Sabrina Wilkinson, Social Chair
Sabrina Wilkinson is a second year MA student in Communication. She is currently researching and writing her thesis concerning the precarious labour conditions of contract journalists. She is an avid reader and runner.
Anna Shah Hoque holds a B.A.Combined Honours in Canadian Studies and Communication Studies with a Minor in Sexuality Studies from Carleton University. While her research interests cover a wide-range of topics related to communication and identity, she is particularly intrigued in examining hierarchies and normative discourses. Currently, she is preoccupied in deconstructing narratives around representations of race, class, gender, and sexuality that emerge from everyday artifacts such as monuments in the capital landscape, and daily magazine publications.
Bethany Berard, GSA Representative
Bethany Berard researches the intersections of visual and political communication. Broadly interested in the “visual turn” in contemporary society her research focuses on how images are used in public presentation of policy initiatives to determine if they are an effective method for engaging and informing the public. Additional research interests include theories of the public sphere and democracy, multiculturalism and law in Canada, and an emerging interest in material culture and the relationship between art and technology. Bethany’s most effective method of communication is gif, and has yet to find a television show as wonderful as The West Wing, not for lack of trying.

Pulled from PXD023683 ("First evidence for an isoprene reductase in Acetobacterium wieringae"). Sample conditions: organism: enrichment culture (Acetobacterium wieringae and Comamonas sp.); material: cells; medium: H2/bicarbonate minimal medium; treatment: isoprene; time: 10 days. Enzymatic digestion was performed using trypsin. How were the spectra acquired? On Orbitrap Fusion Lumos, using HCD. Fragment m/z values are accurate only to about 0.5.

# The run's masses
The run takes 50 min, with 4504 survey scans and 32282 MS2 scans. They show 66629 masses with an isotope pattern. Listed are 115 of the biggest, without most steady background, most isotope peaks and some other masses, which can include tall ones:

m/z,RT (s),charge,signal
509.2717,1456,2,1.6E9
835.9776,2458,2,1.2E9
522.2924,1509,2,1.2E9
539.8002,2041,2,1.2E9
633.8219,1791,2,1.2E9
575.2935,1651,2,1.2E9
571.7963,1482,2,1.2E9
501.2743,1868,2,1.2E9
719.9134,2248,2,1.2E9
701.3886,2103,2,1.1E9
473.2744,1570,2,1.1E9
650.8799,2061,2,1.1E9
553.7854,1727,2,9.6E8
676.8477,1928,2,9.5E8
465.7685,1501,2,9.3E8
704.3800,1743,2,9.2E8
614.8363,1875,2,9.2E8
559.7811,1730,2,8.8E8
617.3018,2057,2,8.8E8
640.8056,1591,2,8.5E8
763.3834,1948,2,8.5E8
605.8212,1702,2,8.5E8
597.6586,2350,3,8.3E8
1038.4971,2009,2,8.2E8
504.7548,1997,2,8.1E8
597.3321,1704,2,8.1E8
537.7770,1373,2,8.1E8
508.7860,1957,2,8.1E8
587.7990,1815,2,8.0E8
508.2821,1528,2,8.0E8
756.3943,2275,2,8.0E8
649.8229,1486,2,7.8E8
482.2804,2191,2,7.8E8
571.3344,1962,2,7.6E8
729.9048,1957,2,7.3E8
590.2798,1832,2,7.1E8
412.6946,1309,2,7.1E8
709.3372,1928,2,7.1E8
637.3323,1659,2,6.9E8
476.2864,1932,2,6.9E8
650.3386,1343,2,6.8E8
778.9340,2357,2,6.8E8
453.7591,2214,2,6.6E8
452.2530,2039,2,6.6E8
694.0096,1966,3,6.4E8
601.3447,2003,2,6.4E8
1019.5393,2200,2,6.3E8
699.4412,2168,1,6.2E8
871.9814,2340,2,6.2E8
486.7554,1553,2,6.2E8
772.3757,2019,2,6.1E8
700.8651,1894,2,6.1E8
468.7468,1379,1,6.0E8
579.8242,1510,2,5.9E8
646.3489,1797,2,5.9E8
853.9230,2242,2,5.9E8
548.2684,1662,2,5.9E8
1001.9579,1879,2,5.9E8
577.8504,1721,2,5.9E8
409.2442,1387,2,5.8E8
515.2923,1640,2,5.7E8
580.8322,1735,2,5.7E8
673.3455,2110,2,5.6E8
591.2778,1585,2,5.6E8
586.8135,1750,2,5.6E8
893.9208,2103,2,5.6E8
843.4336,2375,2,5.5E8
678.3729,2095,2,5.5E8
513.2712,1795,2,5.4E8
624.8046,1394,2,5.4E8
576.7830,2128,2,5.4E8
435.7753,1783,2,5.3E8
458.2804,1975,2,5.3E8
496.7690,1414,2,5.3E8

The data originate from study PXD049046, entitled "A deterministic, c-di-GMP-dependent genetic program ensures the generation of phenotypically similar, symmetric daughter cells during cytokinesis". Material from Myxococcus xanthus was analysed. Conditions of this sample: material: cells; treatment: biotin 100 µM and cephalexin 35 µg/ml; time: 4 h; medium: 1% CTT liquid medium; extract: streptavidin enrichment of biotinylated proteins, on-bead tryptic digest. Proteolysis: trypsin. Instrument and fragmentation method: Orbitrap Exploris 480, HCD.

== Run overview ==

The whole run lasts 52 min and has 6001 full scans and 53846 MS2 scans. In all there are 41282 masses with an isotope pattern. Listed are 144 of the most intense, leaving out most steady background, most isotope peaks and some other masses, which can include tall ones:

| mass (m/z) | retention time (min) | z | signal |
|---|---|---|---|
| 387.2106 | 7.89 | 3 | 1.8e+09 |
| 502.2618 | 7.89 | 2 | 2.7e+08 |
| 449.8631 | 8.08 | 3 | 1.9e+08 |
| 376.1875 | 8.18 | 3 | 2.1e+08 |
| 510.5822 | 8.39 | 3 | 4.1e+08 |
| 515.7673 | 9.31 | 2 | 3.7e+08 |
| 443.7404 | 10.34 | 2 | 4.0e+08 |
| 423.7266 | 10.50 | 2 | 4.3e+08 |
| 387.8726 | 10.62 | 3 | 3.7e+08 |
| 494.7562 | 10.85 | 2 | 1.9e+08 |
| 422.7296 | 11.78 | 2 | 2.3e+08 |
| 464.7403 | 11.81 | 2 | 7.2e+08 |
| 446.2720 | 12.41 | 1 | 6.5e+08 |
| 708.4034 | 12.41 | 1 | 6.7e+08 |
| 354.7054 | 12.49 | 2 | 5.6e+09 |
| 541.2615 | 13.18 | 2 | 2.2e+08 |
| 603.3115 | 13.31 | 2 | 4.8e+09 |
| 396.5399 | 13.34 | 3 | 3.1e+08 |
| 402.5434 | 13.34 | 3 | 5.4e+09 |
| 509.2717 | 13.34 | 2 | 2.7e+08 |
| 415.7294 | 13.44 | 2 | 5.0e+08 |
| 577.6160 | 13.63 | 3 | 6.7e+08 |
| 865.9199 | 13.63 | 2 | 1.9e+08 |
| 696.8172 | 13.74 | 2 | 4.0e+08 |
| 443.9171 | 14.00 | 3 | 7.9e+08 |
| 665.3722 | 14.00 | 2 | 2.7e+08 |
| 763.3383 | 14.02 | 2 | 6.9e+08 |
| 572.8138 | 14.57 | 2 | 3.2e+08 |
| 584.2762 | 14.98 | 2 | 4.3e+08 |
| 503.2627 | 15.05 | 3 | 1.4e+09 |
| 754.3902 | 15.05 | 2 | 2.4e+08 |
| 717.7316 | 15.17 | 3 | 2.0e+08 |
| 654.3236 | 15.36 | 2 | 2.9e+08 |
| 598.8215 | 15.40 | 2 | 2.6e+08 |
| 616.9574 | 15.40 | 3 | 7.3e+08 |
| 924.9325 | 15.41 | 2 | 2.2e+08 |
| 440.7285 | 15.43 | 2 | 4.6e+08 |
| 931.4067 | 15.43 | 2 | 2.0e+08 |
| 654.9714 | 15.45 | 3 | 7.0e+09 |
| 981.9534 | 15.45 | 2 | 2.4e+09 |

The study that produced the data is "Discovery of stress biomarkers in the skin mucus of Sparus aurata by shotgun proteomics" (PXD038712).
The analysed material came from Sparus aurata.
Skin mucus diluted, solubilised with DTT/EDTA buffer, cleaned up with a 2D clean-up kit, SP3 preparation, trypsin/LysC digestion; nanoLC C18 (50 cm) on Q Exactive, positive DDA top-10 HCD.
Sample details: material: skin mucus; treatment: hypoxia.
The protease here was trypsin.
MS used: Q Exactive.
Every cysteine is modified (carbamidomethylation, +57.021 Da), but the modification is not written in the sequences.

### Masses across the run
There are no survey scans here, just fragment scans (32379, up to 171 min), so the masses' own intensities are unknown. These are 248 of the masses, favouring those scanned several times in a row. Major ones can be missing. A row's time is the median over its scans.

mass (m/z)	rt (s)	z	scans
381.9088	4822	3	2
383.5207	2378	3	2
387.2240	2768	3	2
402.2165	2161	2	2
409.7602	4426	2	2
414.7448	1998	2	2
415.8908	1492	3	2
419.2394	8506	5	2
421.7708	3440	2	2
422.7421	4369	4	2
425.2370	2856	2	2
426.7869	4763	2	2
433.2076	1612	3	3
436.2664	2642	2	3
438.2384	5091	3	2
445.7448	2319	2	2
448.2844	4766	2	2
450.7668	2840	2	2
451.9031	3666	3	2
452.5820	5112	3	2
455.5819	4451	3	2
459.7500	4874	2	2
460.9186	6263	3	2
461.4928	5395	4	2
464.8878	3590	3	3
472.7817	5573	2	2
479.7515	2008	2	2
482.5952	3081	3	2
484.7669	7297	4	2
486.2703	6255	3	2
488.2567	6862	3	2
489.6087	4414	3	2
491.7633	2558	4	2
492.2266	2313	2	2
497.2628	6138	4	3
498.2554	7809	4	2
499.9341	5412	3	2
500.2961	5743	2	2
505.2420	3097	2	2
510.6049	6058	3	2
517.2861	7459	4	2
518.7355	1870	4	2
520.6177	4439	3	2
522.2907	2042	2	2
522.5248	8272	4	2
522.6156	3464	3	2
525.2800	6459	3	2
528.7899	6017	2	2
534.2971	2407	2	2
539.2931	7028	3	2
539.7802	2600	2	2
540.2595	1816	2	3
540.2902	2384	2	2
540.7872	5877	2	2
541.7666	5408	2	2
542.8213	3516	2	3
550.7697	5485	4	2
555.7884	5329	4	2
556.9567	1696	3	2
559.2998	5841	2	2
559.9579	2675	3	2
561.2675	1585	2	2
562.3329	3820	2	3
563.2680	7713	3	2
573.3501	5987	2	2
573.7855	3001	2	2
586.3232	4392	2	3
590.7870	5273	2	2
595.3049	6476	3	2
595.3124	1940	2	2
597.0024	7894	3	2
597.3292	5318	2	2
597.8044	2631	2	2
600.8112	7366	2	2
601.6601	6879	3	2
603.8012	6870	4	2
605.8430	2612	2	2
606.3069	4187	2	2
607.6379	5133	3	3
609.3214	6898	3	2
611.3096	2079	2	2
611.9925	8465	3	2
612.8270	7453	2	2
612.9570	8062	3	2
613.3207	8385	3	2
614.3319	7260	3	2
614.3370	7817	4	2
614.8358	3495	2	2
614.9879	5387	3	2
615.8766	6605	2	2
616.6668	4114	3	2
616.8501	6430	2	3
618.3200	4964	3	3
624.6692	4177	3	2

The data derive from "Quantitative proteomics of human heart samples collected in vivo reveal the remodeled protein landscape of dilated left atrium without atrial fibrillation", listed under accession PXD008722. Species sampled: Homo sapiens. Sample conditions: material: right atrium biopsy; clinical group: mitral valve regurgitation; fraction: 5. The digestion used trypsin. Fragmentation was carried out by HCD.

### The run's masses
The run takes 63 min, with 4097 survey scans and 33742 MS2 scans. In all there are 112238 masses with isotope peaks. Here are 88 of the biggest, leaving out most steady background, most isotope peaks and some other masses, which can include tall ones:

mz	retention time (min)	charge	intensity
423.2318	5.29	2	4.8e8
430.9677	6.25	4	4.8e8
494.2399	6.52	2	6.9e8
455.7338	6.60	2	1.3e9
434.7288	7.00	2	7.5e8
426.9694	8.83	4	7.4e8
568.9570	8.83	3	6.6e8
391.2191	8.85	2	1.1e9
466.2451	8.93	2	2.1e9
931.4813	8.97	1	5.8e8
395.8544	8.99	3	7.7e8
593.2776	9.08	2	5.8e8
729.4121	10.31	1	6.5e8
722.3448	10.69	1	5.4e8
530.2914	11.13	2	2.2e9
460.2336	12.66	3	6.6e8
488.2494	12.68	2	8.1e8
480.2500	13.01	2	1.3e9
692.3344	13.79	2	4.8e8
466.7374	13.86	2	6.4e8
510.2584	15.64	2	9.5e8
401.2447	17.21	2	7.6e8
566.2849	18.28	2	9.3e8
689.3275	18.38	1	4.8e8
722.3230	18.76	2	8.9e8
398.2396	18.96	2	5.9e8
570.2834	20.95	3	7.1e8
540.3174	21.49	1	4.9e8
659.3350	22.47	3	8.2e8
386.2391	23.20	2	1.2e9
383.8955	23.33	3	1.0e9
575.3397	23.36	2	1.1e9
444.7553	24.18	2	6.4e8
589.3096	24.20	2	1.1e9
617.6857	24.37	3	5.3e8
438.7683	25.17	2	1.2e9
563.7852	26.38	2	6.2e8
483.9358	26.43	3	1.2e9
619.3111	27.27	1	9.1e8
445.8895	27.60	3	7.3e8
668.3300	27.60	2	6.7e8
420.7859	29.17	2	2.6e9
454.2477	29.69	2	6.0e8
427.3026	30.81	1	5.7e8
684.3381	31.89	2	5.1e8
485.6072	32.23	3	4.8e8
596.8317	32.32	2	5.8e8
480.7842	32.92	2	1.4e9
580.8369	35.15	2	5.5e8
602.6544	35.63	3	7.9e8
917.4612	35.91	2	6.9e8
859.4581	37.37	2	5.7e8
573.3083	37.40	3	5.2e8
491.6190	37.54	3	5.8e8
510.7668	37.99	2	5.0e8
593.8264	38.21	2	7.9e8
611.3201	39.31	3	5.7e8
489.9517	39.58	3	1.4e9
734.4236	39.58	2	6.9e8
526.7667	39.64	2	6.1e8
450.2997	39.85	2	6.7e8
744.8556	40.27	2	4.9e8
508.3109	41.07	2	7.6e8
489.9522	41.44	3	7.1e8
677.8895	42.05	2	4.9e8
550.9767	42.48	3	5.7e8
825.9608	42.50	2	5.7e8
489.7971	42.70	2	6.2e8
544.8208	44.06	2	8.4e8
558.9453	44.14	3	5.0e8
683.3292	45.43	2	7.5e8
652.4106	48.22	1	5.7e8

Julie Pashiro, First Year MA Representative
Julie is a first year MA student in the Department of Communications. My undergraduate background is in geography, with a specialization in environmental studies. My interests include hashtags; more specifically the investigation of hashtags as a mode to propagate dietary modalities as well as hashtags role in dietary legitimacy.
Joshua Horton comes to Ottawa all the way from Sydney, Nova Scotia, where he completed his B.A. (Honours) in Communication at Cape Breton University. Josh has worked as a news announcer and promotions team member for two radio stations, a quick-service restaurant swing manager, a research assistant, a communication facilitator of experiential learning labs, a customer service rep at two call centres, and most recently at a startup tech company before coming to Carleton. This diverse professional background has allowed him to experience the different roles communication plays in day-to-day life. Josh’s research interests include just about all forms of media, especially social media, and they ways they affect human communication. He’s also interested in politics, news media, and issues affecting the LGBTQ community. Outside the academic world, Josh enjoys drinking Earl Grey tea and reading past his bedtime.